Inquiry group at Lyndon Institute: (L to R) Magen Bias, Lara White, Jill Nichols, Taylore Aussiker, Rachel Riendeau, Nikki Berry, Terha Steen.  Missing from photo: Johanna Polsenberg

 

A visitor to a high school in January might expect to see students studying for mid-year exams, taking tests, writing papers, or participating in a myriad of other traditional activities. However, visit Lyndon Institute (LI) in Vermont’s Northeast Kingdom, and instead, you’ll see a consistent buzz of activity such as students designing and launching a near-space balloon, organizing to open a community food bank, or preparing an interactive art exhibit. What is causing this variety of activity and energizing students and staff alike? Why, it’s LI’s January Term (J-Term), of course.

What Is J-Term?

J-Term is the direct result of bringing together a group of LI educators over 10 years ago to imagine what school could look like given a blank canvas. Over the course of several discussions, the group settled on the idea of providing a boost to teaching and learning via an intensive 3-week project-based learning mini-term between semesters. Upon the return to school after the holiday break, teachers would lead self-designed courses based on their interests and passions. Over the years, students themselves have also proposed, co-taught, and led classes for their peers. Projects have varied from launching a near-space balloon during the first J-Term to getting a hands-on look at an actual hot-air balloon readied for launch from the school’s football field earlier this year. Recent courses include Feeding Hope: Combating Food Insecurity Locally and Museum Exhibit: “Girlhood (It’s Complicated). By creating numerous opportunities for hands-on, experiential, and deeper learning, LI educators have an opportunity to use J-Term as a mini research-and-design space in which new projects and pedagogies can be designed, tested, and iterated over time. After three weeks of deep exploration of a topic, the school hosts Exhibition Night, and the outside community is invited to see what students have been up to.

Beyond the three weeks of deep student engagement, the ultimate goal is that the best of J-Term’s deeper learning finds its way into other parts of the school’s curriculum during the fall and spring semesters. And this is exactly what LI’s Academic Dean and current UVEI Principal Intern candidate, Terha Steen, is working toward.

Moving Beyond J-Term

Designing these deeper learning opportunities experienced in J-Term takes attention to detail. Working to extend these opportunities to other parts of the curriculum beyond J-Term requires a rather extensive examination of current practices and beliefs of teaching and learning. To accomplish this, Terha has helped to facilitate a school-based partnership between LI and UVEI and invited a group of willing LI educators to build their leadership and facilitation skills to foster deeper learning and equitable outcomes for students. As part of her school improvement project, Terha is engaging her colleagues in an inquiry cycle around the connections between deeper learning and equity, namely that every student, regardless of background, ability, or aspiration, deserves the opportunity to engage in immersive learning opportunities that foster deeper learning at LI: effective communication and collaboration, self-direction, problem-solving, and community engagement. This effort intends to empower Terha’s colleagues to engage others around including more equity-centered deeper learning opportunities typically found in J-Term throughout the rest of the curriculum.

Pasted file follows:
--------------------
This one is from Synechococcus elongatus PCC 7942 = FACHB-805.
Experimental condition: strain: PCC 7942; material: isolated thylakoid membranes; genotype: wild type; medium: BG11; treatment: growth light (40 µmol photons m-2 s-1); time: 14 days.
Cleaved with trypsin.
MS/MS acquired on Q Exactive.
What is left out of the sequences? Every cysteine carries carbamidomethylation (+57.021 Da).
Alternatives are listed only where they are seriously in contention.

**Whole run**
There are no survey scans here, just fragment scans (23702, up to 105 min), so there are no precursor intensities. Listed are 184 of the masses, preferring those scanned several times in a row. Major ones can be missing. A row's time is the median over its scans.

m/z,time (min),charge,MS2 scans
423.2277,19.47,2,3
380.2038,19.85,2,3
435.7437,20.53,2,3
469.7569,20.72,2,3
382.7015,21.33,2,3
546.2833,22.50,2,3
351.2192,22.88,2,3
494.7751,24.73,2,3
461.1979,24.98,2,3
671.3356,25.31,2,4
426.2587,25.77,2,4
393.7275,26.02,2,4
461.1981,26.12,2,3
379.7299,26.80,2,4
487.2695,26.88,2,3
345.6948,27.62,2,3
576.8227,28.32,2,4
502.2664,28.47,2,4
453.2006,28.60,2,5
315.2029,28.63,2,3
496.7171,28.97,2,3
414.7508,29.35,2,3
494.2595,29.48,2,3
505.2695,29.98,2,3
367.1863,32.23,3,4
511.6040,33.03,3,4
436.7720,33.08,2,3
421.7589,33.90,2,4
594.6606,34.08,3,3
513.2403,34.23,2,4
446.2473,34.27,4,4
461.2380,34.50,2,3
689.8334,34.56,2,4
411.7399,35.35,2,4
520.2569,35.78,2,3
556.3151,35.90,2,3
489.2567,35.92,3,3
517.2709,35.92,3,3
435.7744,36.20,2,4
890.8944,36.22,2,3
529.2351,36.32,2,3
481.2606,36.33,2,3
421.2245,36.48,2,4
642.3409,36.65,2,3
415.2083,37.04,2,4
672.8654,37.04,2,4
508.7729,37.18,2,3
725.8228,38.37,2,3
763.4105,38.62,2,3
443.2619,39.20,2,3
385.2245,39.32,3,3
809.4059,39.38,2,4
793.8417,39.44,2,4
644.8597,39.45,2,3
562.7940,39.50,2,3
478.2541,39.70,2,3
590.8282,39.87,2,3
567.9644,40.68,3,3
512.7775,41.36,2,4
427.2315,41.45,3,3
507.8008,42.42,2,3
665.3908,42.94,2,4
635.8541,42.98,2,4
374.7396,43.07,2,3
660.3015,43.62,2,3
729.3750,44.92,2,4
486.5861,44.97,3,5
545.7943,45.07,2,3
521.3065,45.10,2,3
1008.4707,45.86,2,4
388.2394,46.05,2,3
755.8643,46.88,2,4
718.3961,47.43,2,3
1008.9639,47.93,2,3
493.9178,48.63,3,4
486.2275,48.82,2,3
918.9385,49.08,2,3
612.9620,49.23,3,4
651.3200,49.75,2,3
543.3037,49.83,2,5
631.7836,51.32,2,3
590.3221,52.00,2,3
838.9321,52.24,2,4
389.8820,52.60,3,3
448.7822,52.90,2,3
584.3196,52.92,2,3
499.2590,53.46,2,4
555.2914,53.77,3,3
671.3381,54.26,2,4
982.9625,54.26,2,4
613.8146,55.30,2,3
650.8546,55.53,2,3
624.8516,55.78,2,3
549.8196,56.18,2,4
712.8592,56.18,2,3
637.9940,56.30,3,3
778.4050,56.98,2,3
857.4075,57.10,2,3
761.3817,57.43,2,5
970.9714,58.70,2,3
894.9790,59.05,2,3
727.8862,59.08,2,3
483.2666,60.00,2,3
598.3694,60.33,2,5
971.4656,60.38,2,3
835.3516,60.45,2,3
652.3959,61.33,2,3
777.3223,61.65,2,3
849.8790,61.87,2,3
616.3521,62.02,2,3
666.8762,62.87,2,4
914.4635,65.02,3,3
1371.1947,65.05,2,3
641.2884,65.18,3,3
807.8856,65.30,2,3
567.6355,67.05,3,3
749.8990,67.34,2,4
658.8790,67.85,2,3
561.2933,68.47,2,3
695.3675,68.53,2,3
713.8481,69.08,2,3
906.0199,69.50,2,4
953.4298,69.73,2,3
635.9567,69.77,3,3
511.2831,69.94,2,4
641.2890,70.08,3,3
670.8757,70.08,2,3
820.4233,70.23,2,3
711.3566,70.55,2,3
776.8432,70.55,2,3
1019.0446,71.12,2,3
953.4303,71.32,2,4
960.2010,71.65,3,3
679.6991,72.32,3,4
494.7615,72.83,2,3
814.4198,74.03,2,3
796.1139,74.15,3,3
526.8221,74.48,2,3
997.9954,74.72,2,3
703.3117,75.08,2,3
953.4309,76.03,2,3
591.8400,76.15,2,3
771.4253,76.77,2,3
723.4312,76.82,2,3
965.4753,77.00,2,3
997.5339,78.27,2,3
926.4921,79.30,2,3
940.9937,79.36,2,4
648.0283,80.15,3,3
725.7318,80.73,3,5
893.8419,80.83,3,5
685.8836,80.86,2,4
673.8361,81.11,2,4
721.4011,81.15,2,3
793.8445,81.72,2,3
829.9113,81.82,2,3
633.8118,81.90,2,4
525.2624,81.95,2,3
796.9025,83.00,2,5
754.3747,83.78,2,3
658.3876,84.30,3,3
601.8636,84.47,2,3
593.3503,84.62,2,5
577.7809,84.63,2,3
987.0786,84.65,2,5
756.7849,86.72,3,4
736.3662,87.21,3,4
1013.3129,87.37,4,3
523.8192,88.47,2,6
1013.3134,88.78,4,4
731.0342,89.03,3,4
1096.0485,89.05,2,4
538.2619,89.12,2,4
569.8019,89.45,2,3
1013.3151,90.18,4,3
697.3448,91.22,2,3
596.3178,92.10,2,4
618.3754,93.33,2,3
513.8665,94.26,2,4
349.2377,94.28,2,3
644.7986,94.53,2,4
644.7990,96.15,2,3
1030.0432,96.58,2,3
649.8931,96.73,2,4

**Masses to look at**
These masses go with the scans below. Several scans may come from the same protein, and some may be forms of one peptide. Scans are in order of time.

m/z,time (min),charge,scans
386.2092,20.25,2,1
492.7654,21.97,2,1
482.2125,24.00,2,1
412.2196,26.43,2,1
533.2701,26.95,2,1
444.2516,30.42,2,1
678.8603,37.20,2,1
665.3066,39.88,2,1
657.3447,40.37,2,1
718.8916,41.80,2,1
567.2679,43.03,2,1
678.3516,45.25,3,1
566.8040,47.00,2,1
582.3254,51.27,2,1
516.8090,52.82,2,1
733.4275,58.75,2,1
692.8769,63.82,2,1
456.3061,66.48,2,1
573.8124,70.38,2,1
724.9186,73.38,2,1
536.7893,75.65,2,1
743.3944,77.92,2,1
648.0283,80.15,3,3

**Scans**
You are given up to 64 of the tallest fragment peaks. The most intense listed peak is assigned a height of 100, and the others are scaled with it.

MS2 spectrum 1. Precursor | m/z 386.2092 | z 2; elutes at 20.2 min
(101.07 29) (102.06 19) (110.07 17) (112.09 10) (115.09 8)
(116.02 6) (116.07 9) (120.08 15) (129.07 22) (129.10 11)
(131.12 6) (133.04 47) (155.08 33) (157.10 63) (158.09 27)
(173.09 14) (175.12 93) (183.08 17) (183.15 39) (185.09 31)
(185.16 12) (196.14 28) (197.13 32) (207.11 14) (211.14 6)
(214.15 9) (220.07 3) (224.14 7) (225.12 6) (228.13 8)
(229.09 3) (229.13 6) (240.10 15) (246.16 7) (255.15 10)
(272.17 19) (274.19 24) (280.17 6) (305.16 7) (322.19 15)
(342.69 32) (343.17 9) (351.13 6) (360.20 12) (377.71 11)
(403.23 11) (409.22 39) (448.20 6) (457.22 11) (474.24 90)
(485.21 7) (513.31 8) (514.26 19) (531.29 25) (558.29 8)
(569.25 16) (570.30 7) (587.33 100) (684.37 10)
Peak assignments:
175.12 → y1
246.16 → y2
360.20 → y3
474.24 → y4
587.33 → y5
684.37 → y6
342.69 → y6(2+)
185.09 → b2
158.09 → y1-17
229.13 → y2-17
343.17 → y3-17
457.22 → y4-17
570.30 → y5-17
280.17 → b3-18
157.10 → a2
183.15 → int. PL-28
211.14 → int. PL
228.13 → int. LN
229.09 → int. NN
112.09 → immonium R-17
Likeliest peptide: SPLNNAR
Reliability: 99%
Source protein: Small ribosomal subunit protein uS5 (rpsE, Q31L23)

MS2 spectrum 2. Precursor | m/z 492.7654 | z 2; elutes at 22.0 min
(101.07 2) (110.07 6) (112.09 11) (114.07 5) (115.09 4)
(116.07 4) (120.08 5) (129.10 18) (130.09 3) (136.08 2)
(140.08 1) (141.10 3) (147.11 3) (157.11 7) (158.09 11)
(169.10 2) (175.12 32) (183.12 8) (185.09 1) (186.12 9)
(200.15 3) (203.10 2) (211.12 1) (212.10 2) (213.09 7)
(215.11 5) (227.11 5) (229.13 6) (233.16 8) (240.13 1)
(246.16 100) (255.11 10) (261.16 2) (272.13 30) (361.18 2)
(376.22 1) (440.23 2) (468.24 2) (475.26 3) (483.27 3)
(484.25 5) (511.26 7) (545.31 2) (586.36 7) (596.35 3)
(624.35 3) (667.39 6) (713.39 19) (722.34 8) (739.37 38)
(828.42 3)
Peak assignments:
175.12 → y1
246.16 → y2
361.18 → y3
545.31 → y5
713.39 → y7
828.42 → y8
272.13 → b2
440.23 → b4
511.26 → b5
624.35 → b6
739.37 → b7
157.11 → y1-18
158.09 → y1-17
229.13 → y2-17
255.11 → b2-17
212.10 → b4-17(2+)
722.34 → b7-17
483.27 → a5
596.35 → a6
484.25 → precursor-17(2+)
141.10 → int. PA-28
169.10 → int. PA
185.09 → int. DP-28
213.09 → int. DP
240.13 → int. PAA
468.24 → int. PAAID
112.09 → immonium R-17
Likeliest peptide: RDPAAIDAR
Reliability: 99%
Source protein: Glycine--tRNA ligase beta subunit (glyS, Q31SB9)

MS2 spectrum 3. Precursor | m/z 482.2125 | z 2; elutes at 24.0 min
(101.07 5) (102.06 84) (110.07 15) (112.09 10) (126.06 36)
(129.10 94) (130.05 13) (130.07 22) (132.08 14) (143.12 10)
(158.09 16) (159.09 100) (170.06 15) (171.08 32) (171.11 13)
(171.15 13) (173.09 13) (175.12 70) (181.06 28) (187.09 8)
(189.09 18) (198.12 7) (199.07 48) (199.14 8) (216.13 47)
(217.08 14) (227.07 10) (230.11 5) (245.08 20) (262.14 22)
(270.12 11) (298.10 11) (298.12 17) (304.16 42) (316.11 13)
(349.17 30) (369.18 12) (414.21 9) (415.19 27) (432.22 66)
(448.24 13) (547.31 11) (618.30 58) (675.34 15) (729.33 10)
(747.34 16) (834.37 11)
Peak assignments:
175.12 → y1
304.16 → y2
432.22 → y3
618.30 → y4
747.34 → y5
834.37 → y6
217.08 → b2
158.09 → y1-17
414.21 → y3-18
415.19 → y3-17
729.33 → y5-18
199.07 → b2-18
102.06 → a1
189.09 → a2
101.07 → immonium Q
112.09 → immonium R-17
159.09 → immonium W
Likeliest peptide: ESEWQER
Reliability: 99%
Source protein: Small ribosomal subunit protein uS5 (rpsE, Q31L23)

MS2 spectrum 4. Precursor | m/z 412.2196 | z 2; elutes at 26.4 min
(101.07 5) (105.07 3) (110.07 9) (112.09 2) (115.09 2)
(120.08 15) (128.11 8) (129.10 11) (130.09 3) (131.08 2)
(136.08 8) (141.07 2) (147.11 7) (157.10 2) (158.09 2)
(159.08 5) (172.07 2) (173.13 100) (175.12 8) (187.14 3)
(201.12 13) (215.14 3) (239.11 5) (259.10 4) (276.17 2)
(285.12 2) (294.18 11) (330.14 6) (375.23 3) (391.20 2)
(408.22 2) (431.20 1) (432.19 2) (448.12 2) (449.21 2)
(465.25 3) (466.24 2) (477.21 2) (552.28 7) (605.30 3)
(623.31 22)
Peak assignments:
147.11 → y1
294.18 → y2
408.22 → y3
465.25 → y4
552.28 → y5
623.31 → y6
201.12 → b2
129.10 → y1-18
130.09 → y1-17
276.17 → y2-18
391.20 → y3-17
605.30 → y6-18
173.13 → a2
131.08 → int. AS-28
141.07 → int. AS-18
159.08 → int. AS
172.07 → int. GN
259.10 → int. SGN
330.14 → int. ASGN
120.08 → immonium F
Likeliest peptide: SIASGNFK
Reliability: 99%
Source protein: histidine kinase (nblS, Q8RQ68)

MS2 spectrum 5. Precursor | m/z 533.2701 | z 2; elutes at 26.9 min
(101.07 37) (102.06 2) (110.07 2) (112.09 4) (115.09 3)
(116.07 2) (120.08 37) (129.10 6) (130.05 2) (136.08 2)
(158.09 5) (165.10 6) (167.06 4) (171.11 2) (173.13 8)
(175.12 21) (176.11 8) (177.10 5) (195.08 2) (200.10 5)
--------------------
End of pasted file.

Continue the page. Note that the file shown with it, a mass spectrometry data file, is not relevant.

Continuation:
Adults Need Deeper Learning Opportunities, Too

Knowing that adults, like students, deserve their own opportunities for deeper learning, Terha utilized a diagnosis-and-design approach to engage her inquiry group. In turn, the cohort created their own theory of action, starting with identifying a specific problem of practice: “Teachers desire collaboration with their colleagues around incorporating more deeper learning and equity-focused opportunities for students. Additionally, teachers desire a deeper working knowledge of deeper learning and equity.” To address this challenge, the cohort decided to utilize the tools at their disposal–including the use of AI–to experiment with and design additional deeper learning experiences for their students. The group then decided to embrace a Lesson Study approach to providing feedback to one another on their lesson/unit designs as well as their teaching of these lessons. The result: cohort members found this collaborative approach to lesson design and refinement extremely rewarding in that not only were they able to share their expertise and learn from one another, but they also experienced many of the same desired outcomes that they have for their students: meaningful and effective communication and collaboration, self-direction, problem-solving, and deeper engagement within a professional community.